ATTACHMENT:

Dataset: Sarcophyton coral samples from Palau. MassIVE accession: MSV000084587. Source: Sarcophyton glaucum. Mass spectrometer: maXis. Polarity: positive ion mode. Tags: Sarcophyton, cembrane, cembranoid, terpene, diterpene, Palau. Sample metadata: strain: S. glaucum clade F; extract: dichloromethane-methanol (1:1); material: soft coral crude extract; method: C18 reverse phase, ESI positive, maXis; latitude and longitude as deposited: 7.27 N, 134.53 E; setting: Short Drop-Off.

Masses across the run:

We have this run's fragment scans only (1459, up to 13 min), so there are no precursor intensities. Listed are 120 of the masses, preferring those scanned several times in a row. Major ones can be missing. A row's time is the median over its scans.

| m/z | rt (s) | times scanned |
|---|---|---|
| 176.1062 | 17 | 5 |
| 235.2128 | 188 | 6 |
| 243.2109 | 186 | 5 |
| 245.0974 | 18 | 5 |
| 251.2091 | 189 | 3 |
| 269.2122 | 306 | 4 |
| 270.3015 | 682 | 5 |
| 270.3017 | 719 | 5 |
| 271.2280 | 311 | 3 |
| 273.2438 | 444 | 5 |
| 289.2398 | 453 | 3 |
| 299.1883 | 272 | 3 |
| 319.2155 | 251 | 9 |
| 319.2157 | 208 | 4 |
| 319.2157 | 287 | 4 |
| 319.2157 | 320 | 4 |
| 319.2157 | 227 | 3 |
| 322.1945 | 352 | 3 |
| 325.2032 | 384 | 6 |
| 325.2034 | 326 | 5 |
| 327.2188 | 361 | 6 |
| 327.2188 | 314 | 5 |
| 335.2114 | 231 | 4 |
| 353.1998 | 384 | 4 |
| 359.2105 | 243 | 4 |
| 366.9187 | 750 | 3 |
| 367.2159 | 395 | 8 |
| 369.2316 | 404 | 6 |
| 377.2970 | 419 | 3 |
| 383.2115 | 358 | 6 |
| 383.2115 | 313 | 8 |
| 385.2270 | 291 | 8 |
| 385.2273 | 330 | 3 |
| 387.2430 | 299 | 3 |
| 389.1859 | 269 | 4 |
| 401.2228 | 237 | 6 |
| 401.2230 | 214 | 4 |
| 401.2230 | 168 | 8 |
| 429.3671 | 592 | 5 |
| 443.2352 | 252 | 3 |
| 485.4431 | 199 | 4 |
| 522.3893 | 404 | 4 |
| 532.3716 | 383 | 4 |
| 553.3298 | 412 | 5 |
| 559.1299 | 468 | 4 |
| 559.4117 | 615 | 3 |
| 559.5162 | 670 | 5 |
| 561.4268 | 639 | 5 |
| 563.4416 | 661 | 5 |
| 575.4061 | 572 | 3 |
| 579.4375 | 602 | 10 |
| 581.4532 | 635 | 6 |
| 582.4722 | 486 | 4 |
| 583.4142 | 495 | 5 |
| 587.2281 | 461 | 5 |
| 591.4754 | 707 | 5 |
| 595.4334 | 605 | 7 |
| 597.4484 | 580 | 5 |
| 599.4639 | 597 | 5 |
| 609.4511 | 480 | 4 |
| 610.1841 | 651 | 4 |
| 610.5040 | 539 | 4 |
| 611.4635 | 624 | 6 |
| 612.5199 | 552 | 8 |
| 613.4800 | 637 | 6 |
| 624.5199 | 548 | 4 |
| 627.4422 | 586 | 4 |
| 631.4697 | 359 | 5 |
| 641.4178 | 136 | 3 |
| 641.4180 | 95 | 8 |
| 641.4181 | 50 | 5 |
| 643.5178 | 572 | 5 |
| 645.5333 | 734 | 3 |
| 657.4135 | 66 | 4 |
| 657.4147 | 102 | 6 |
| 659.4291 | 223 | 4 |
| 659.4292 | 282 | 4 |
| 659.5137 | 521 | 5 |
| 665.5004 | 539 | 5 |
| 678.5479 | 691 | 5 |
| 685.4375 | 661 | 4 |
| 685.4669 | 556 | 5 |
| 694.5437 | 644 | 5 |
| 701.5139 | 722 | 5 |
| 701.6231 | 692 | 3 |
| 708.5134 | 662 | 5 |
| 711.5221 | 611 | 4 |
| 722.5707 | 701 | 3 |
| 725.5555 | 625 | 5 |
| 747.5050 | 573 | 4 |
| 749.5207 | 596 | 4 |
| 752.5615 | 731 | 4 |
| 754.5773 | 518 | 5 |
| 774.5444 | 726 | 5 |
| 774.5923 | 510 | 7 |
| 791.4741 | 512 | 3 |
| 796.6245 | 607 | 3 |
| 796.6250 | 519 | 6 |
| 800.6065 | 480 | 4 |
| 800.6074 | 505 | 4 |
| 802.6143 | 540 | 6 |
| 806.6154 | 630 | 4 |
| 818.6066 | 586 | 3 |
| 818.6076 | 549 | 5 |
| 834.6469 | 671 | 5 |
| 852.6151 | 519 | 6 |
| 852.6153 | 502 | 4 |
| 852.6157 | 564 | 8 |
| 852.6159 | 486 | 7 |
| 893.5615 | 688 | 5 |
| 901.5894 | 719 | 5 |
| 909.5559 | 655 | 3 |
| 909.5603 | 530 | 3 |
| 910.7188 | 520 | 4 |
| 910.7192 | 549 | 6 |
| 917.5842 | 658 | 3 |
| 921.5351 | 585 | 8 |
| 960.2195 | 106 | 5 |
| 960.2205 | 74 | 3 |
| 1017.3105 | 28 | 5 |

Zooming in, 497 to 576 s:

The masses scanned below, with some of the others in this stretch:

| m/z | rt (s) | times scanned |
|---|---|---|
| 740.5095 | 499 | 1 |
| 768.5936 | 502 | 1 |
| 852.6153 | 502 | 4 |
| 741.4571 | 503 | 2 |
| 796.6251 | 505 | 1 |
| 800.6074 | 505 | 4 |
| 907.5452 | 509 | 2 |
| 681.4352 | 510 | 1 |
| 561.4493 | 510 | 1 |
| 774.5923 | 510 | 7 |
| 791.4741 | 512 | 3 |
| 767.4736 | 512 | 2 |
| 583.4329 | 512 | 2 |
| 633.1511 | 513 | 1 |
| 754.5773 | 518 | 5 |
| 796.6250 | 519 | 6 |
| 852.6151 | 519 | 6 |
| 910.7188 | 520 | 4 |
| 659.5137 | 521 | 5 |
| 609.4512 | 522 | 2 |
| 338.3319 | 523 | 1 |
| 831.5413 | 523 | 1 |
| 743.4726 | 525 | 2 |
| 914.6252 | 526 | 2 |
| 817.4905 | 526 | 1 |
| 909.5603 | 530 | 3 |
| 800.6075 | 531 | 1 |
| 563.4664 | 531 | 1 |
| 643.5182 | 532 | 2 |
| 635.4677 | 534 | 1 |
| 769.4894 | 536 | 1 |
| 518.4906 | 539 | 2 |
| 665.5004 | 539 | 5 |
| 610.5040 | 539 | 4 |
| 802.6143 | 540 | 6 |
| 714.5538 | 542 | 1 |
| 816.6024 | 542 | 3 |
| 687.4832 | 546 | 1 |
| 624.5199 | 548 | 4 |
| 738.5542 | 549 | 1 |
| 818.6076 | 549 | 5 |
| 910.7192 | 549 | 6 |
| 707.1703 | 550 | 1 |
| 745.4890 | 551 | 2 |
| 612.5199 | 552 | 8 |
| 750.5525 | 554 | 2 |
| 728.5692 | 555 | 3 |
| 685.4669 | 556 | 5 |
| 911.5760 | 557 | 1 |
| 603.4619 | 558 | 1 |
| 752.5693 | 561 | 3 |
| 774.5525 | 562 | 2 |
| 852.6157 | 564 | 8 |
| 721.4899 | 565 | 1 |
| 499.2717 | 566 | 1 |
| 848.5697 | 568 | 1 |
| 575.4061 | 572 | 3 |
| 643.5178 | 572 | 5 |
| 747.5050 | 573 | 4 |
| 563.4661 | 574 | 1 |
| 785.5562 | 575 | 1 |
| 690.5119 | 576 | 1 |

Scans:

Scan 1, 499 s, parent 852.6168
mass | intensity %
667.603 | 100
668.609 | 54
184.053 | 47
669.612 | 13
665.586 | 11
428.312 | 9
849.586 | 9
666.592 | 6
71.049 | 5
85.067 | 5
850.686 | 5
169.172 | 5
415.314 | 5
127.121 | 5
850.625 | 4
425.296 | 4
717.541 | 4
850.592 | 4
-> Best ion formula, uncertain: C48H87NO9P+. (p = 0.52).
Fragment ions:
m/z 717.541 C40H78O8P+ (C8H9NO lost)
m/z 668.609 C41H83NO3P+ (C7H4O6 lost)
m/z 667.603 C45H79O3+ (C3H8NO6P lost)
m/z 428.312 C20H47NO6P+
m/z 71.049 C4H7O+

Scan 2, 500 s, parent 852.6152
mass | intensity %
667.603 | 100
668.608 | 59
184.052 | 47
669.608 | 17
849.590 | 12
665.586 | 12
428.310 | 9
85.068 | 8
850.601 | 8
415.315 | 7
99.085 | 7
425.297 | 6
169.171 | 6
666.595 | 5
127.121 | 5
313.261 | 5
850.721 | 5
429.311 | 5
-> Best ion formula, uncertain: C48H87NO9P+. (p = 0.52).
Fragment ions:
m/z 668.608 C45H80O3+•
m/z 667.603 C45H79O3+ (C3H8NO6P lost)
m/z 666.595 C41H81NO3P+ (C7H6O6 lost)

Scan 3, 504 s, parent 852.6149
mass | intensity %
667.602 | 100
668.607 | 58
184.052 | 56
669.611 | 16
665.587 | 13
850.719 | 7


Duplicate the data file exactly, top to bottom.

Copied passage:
Dataset: Sarcophyton coral samples from Palau. MassIVE accession: MSV000084587. Source: Sarcophyton glaucum. Mass spectrometer: maXis. Polarity: positive ion mode. Tags: Sarcophyton, cembrane, cembranoid, terpene, diterpene, Palau. Sample metadata: strain: S. glaucum clade F; extract: dichloromethane-methanol (1:1); material: soft coral crude extract; method: C18 reverse phase, ESI positive, maXis; latitude and longitude as deposited: 7.27 N, 134.53 E; setting: Short Drop-Off.

Masses across the run:

We have this run's fragment scans only (1459, up to 13 min), so there are no precursor intensities. Listed are 120 of the masses, preferring those scanned several times in a row. Major ones can be missing. A row's time is the median over its scans.

| m/z | rt (s) | times scanned |
|---|---|---|
| 176.1062 | 17 | 5 |
| 235.2128 | 188 | 6 |
| 243.2109 | 186 | 5 |
| 245.0974 | 18 | 5 |
| 251.2091 | 189 | 3 |
| 269.2122 | 306 | 4 |
| 270.3015 | 682 | 5 |
| 270.3017 | 719 | 5 |
| 271.2280 | 311 | 3 |
| 273.2438 | 444 | 5 |
| 289.2398 | 453 | 3 |
| 299.1883 | 272 | 3 |
| 319.2155 | 251 | 9 |
| 319.2157 | 208 | 4 |
| 319.2157 | 287 | 4 |
| 319.2157 | 320 | 4 |
| 319.2157 | 227 | 3 |
| 322.1945 | 352 | 3 |
| 325.2032 | 384 | 6 |
| 325.2034 | 326 | 5 |
| 327.2188 | 361 | 6 |
| 327.2188 | 314 | 5 |
| 335.2114 | 231 | 4 |
| 353.1998 | 384 | 4 |
| 359.2105 | 243 | 4 |
| 366.9187 | 750 | 3 |
| 367.2159 | 395 | 8 |
| 369.2316 | 404 | 6 |
| 377.2970 | 419 | 3 |
| 383.2115 | 358 | 6 |
| 383.2115 | 313 | 8 |
| 385.2270 | 291 | 8 |
| 385.2273 | 330 | 3 |
| 387.2430 | 299 | 3 |
| 389.1859 | 269 | 4 |
| 401.2228 | 237 | 6 |
| 401.2230 | 214 | 4 |
| 401.2230 | 168 | 8 |
| 429.3671 | 592 | 5 |
| 443.2352 | 252 | 3 |
| 485.4431 | 199 | 4 |
| 522.3893 | 404 | 4 |
| 532.3716 | 383 | 4 |
| 553.3298 | 412 | 5 |
| 559.1299 | 468 | 4 |
| 559.4117 | 615 | 3 |
| 559.5162 | 670 | 5 |
| 561.4268 | 639 | 5 |
| 563.4416 | 661 | 5 |
| 575.4061 | 572 | 3 |
| 579.4375 | 602 | 10 |
| 581.4532 | 635 | 6 |
| 582.4722 | 486 | 4 |
| 583.4142 | 495 | 5 |
| 587.2281 | 461 | 5 |
| 591.4754 | 707 | 5 |
| 595.4334 | 605 | 7 |
| 597.4484 | 580 | 5 |
| 599.4639 | 597 | 5 |
| 609.4511 | 480 | 4 |
| 610.1841 | 651 | 4 |
| 610.5040 | 539 | 4 |
| 611.4635 | 624 | 6 |
| 612.5199 | 552 | 8 |
| 613.4800 | 637 | 6 |
| 624.5199 | 548 | 4 |
| 627.4422 | 586 | 4 |
| 631.4697 | 359 | 5 |
| 641.4178 | 136 | 3 |
| 641.4180 | 95 | 8 |
| 641.4181 | 50 | 5 |
| 643.5178 | 572 | 5 |
| 645.5333 | 734 | 3 |
| 657.4135 | 66 | 4 |
| 657.4147 | 102 | 6 |
| 659.4291 | 223 | 4 |
| 659.4292 | 282 | 4 |
| 659.5137 | 521 | 5 |
| 665.5004 | 539 | 5 |
| 678.5479 | 691 | 5 |
| 685.4375 | 661 | 4 |
| 685.4669 | 556 | 5 |
| 694.5437 | 644 | 5 |
| 701.5139 | 722 | 5 |
| 701.6231 | 692 | 3 |
| 708.5134 | 662 | 5 |
| 711.5221 | 611 | 4 |
| 722.5707 | 701 | 3 |
| 725.5555 | 625 | 5 |
| 747.5050 | 573 | 4 |
| 749.5207 | 596 | 4 |
| 752.5615 | 731 | 4 |
| 754.5773 | 518 | 5 |
| 774.5444 | 726 | 5 |
| 774.5923 | 510 | 7 |
| 791.4741 | 512 | 3 |
| 796.6245 | 607 | 3 |
| 796.6250 | 519 | 6 |
| 800.6065 | 480 | 4 |
| 800.6074 | 505 | 4 |
| 802.6143 | 540 | 6 |
| 806.6154 | 630 | 4 |
| 818.6066 | 586 | 3 |
| 818.6076 | 549 | 5 |
| 834.6469 | 671 | 5 |
| 852.6151 | 519 | 6 |
| 852.6153 | 502 | 4 |
| 852.6157 | 564 | 8 |
| 852.6159 | 486 | 7 |
| 893.5615 | 688 | 5 |
| 901.5894 | 719 | 5 |
| 909.5559 | 655 | 3 |
| 909.5603 | 530 | 3 |
| 910.7188 | 520 | 4 |
| 910.7192 | 549 | 6 |
| 917.5842 | 658 | 3 |
| 921.5351 | 585 | 8 |
| 960.2195 | 106 | 5 |
| 960.2205 | 74 | 3 |
| 1017.3105 | 28 | 5 |

Zooming in, 497 to 576 s:

The masses scanned below, with some of the others in this stretch:

| m/z | rt (s) | times scanned |
|---|---|---|
| 740.5095 | 499 | 1 |
| 768.5936 | 502 | 1 |
| 852.6153 | 502 | 4 |
| 741.4571 | 503 | 2 |
| 796.6251 | 505 | 1 |
| 800.6074 | 505 | 4 |
| 907.5452 | 509 | 2 |
| 681.4352 | 510 | 1 |
| 561.4493 | 510 | 1 |
| 774.5923 | 510 | 7 |
| 791.4741 | 512 | 3 |
| 767.4736 | 512 | 2 |
| 583.4329 | 512 | 2 |
| 633.1511 | 513 | 1 |
| 754.5773 | 518 | 5 |
| 796.6250 | 519 | 6 |
| 852.6151 | 519 | 6 |
| 910.7188 | 520 | 4 |
| 659.5137 | 521 | 5 |
| 609.4512 | 522 | 2 |
| 338.3319 | 523 | 1 |
| 831.5413 | 523 | 1 |
| 743.4726 | 525 | 2 |
| 914.6252 | 526 | 2 |
| 817.4905 | 526 | 1 |
| 909.5603 | 530 | 3 |
| 800.6075 | 531 | 1 |
| 563.4664 | 531 | 1 |
| 643.5182 | 532 | 2 |
| 635.4677 | 534 | 1 |
| 769.4894 | 536 | 1 |
| 518.4906 | 539 | 2 |
| 665.5004 | 539 | 5 |
| 610.5040 | 539 | 4 |
| 802.6143 | 540 | 6 |
| 714.5538 | 542 | 1 |
| 816.6024 | 542 | 3 |
| 687.4832 | 546 | 1 |
| 624.5199 | 548 | 4 |
| 738.5542 | 549 | 1 |
| 818.6076 | 549 | 5 |
| 910.7192 | 549 | 6 |
| 707.1703 | 550 | 1 |
| 745.4890 | 551 | 2 |
| 612.5199 | 552 | 8 |
| 750.5525 | 554 | 2 |
| 728.5692 | 555 | 3 |
| 685.4669 | 556 | 5 |
| 911.5760 | 557 | 1 |
| 603.4619 | 558 | 1 |
| 752.5693 | 561 | 3 |
| 774.5525 | 562 | 2 |
| 852.6157 | 564 | 8 |
| 721.4899 | 565 | 1 |
| 499.2717 | 566 | 1 |
| 848.5697 | 568 | 1 |
| 575.4061 | 572 | 3 |
| 643.5178 | 572 | 5 |
| 747.5050 | 573 | 4 |
| 563.4661 | 574 | 1 |
| 785.5562 | 575 | 1 |
| 690.5119 | 576 | 1 |

Scans:

Scan 1, 499 s, parent 852.6168
mass | intensity %
667.603 | 100
668.609 | 54
184.053 | 47
669.612 | 13
665.586 | 11
428.312 | 9
849.586 | 9
666.592 | 6
71.049 | 5
85.067 | 5
850.686 | 5
169.172 | 5
415.314 | 5
127.121 | 5
850.625 | 4
425.296 | 4
717.541 | 4
850.592 | 4
-> Best ion formula, uncertain: C48H87NO9P+. (p = 0.52).
Fragment ions:
m/z 717.541 C40H78O8P+ (C8H9NO lost)
m/z 668.609 C41H83NO3P+ (C7H4O6 lost)
m/z 667.603 C45H79O3+ (C3H8NO6P lost)
m/z 428.312 C20H47NO6P+
m/z 71.049 C4H7O+

Scan 2, 500 s, parent 852.6152
mass | intensity %
667.603 | 100
668.608 | 59
184.052 | 47
669.608 | 17
849.590 | 12
665.586 | 12
428.310 | 9
85.068 | 8
850.601 | 8
415.315 | 7
99.085 | 7
425.297 | 6
169.171 | 6
666.595 | 5
127.121 | 5
313.261 | 5
850.721 | 5
429.311 | 5
-> Best ion formula, uncertain: C48H87NO9P+. (p = 0.52).
Fragment ions:
m/z 668.608 C45H80O3+•
m/z 667.603 C45H79O3+ (C3H8NO6P lost)
m/z 666.595 C41H81NO3P+ (C7H6O6 lost)

Scan 3, 504 s, parent 852.6149
mass | intensity %
667.602 | 100
668.607 | 58
184.052 | 56
669.611 | 16
665.587 | 13
850.719 | 7